Editor’s Column – Res LIfe & Housing Row

Andrew Wickerham

The recent row over off-campus housing is a topic near and dear to both my heart and my checkbook. As one of the scandalous sophomores who have within the last month signed a lease for a non-Colgate-owned apartment for the 2009-’10 school year, I took great interest in reading Associate Director of Residential Life James Amato’s recent letter to the sophomore class. Amato’s message — which, in short, told sophomores to quit being so proactive on senior-year housing — ignores some of the obvious shortfalls of Colgate’s ResLife programming and serves as yet another example of an office dreadfully out-of-touch with the housing situation at Colgate.

In particular, Amato’s point that “there are opportunities for senior year living that will not be known until the start of the junior year” riles me as a reinforcement of Colgate’s system of Balkanized housing that has been so ardently supported under the New Vision for Residential Education. In reviewing the Maroon-News files on housing, I’ve found that even before the University’s 2004 acquisition of Greek Life houses, Colgate supported efforts to get upper-class year students to participate in “theme” housing. Whether it be Greek Life, academically oriented, racially segregated, or otherwise loosely veiled under some sort of ResLife “opportunity,” Colgate’s multitude of housing programs seem determined to maximize the productivity of Colgate students, programming their lives even in their school-year homes.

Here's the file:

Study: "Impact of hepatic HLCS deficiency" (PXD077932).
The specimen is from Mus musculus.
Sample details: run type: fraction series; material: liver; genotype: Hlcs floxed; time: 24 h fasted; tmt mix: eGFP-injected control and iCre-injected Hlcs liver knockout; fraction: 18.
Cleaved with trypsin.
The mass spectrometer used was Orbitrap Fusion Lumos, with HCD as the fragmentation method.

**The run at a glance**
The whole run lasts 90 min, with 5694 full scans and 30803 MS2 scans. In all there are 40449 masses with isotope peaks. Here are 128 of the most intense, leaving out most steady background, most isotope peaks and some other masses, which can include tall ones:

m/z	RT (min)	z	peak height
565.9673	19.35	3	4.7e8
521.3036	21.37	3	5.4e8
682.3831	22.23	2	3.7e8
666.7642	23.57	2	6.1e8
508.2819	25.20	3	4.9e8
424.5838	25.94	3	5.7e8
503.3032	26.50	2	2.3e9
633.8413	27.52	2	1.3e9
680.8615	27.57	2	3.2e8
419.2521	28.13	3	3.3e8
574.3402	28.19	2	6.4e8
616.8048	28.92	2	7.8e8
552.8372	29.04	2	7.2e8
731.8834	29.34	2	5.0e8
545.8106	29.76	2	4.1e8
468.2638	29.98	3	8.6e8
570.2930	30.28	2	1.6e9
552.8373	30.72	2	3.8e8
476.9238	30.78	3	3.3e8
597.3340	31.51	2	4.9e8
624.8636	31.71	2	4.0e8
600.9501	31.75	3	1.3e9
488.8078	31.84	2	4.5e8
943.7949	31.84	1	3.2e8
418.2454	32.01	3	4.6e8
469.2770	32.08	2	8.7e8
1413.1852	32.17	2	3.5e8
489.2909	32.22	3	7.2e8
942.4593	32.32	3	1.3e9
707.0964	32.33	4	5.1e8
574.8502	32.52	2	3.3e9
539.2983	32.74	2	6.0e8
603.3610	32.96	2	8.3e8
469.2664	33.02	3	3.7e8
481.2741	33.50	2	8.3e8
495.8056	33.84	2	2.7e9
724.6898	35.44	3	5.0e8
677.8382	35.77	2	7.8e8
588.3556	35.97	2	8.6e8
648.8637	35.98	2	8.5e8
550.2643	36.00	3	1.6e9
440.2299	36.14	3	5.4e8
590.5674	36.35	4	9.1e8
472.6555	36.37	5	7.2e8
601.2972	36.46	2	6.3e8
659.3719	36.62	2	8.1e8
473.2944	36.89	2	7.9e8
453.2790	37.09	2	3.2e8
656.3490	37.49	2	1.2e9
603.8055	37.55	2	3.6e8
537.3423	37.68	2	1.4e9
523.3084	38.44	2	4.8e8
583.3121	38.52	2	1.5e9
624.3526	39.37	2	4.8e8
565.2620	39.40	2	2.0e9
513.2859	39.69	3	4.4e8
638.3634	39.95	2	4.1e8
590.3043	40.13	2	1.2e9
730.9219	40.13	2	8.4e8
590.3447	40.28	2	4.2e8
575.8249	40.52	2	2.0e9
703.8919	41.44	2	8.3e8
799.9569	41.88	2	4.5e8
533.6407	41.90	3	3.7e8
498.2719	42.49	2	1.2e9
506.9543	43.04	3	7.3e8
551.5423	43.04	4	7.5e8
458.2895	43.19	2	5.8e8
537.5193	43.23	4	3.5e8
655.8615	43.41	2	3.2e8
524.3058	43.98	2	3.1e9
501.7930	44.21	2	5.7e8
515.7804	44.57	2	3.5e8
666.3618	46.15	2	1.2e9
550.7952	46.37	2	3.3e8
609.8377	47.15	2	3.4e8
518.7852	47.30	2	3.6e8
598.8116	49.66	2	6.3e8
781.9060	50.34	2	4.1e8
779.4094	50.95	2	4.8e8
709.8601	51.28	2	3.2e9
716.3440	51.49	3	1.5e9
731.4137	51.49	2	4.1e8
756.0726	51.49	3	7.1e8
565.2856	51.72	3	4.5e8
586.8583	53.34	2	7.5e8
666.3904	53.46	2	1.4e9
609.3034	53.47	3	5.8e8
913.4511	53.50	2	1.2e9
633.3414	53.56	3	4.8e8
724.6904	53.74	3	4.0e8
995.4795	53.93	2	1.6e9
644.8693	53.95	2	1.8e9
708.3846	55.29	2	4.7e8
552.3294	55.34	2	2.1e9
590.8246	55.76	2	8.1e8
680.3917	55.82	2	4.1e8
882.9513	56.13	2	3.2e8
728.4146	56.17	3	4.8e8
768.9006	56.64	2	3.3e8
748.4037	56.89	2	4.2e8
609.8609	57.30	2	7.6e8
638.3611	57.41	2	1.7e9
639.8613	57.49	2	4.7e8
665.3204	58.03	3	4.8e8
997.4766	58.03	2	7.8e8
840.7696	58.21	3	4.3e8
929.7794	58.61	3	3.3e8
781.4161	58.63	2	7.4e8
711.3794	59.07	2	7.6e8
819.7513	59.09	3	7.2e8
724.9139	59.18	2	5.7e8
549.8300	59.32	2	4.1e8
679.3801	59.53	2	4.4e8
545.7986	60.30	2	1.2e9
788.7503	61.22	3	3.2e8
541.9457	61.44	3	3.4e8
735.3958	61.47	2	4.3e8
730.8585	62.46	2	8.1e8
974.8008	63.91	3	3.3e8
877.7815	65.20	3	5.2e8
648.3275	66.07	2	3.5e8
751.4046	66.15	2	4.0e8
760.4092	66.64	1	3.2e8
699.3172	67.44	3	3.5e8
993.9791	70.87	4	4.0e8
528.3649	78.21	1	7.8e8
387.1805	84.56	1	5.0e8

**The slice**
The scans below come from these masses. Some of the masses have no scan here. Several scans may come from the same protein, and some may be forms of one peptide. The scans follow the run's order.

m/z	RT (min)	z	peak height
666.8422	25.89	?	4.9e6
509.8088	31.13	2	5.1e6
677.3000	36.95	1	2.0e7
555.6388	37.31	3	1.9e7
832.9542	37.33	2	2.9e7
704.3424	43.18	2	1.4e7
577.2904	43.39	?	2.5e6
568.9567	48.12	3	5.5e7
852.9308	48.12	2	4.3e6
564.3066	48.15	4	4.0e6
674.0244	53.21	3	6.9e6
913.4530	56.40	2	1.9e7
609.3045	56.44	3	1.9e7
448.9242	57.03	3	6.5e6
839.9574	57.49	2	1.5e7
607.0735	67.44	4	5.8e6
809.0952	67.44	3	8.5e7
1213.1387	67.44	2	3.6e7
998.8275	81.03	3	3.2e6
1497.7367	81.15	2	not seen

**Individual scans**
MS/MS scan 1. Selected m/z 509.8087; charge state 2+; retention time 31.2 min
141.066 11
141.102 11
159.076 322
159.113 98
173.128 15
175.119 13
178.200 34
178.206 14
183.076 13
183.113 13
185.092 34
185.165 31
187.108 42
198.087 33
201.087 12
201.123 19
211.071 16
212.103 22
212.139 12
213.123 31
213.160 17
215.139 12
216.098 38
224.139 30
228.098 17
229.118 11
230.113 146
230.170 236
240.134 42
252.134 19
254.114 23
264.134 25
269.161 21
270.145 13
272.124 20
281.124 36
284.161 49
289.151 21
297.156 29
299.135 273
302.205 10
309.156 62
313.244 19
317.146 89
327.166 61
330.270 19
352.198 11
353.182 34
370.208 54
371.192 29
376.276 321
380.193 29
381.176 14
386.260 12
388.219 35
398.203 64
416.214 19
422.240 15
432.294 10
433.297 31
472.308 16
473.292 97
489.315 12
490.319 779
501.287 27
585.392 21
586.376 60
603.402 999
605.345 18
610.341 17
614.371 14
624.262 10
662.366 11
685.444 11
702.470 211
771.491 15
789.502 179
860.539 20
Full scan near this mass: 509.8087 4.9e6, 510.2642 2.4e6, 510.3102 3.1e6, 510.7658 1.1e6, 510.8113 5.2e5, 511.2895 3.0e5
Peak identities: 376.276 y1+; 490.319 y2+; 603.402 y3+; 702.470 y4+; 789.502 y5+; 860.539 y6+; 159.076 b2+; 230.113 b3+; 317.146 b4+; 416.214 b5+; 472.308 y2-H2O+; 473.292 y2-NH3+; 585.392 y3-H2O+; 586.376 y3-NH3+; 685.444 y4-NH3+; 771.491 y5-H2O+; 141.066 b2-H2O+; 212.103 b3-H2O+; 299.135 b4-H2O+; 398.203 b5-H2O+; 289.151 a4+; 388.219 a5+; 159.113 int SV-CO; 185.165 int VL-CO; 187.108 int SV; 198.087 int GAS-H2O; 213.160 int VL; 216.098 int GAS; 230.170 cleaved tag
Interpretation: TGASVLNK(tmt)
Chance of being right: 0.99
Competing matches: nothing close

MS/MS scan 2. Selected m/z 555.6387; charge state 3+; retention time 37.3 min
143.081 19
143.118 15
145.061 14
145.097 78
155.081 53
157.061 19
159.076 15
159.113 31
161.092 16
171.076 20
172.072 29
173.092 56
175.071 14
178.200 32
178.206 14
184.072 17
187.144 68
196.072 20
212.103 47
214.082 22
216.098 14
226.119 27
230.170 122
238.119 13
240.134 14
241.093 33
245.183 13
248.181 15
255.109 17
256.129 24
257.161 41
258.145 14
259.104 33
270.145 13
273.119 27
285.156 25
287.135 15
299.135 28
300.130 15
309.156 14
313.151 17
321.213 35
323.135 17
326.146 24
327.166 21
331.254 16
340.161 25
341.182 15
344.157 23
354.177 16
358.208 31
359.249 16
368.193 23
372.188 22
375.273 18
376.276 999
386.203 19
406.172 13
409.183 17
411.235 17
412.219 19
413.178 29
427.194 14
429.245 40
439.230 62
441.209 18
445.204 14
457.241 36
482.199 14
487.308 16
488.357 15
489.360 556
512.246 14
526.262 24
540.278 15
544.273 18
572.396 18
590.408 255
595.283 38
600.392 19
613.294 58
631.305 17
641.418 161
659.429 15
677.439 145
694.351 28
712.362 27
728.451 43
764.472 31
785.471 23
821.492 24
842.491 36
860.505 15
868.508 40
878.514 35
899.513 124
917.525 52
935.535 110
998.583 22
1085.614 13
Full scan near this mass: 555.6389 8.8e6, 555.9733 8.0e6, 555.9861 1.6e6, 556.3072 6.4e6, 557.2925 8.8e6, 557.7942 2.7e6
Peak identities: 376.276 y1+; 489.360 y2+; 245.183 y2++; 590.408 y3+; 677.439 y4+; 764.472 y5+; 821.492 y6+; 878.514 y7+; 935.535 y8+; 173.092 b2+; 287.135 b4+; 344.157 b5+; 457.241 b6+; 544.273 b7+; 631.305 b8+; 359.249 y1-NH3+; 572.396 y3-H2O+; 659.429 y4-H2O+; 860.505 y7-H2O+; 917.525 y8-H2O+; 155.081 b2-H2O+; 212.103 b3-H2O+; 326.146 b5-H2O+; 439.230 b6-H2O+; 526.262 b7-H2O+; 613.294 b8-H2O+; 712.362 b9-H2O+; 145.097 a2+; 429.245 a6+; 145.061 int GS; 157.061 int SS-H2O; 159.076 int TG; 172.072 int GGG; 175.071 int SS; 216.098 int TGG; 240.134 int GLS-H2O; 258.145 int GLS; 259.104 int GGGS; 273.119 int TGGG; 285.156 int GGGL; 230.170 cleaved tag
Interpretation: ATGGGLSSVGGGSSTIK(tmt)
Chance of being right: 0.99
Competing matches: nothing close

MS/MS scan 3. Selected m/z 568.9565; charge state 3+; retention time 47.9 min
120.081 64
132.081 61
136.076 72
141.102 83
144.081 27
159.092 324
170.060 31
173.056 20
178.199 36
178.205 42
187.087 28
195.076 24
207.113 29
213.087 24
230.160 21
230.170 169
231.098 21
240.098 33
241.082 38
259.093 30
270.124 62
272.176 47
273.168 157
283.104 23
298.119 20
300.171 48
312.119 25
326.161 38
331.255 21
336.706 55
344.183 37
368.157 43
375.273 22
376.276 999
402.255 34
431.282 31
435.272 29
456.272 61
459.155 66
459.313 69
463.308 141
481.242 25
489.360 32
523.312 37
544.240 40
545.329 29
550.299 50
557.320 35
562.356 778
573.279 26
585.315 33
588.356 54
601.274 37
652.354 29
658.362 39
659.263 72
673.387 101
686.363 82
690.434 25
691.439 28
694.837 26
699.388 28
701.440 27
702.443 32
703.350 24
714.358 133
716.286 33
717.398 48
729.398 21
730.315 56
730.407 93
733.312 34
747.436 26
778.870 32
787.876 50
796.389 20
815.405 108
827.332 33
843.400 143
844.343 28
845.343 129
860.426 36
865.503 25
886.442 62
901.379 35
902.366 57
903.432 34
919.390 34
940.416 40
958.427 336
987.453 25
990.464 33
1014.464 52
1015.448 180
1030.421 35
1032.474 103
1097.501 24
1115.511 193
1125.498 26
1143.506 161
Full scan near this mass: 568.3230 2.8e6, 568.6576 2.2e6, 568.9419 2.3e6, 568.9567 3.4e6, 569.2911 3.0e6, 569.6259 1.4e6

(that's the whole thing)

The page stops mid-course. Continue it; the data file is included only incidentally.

I certainly do not wish to detract from those programs that serve legitimate purposes; my friends that reside in houses such as 94 Broad, Sigma Chi and the Creative Arts House all contribute a great deal to the campus dynamic. That said, I don’t feel any particular compunction about not joining these programs myself. When my days of classes, labs, newspaper, and COVE meetings are complete, I look forward to returning to my room in Cutten, free to read the Times and do my work without another level of scheduling in my life.

Such a safe haven from the bustle of daily life is calming and, in my mind, quite necessary to the sanity of many Colgate students. Yet, as Colgate students get older, the University seems intent on restricting this ability. For those students not interested in fraternities or programmed houses, the housing options are frustrating at best.

The newest of these options — the Townhouses — were conceived as a response to the housing crunch of the 1990s. For all of their modern amenities and comforts, last year’s housing process showed that few older students relish the idea of living with 11 to 15 of their semi-best friends, especially when such an arrangement is only possible after an application process that includes an at least half-thoughtful theme proposal. While Parker and Newell apartments may be smaller and non-themed, the possibility of being exiled to the University Court complex looms at the back of the junior and senior housing lotteries. ResLife’s subliminal message is clear — pick a theme or suffer a year at the whim of the B Cruiser.

Frankly, I loathe the idea of being so completely removed from both the school and the Village, and that is why last month I signed a lease for a downtown apartment. My decision to “circumvent the University administered process for receiving off-campus housing,” as James Amato put it, was driven not by a desire to offend or derail Colgate’s housing program, but simply as a means of avoiding it altogether. If ResLife or any of my classmates call this action “unfair,” so be it — I call it enterprising. If Colgate really wants to produce self-reliant students, perhaps the school ought to get off our backs about taking the initiative to jump on decent apartments, just as we will be forced to do when we graduate from our beloved ivory tower on a hill.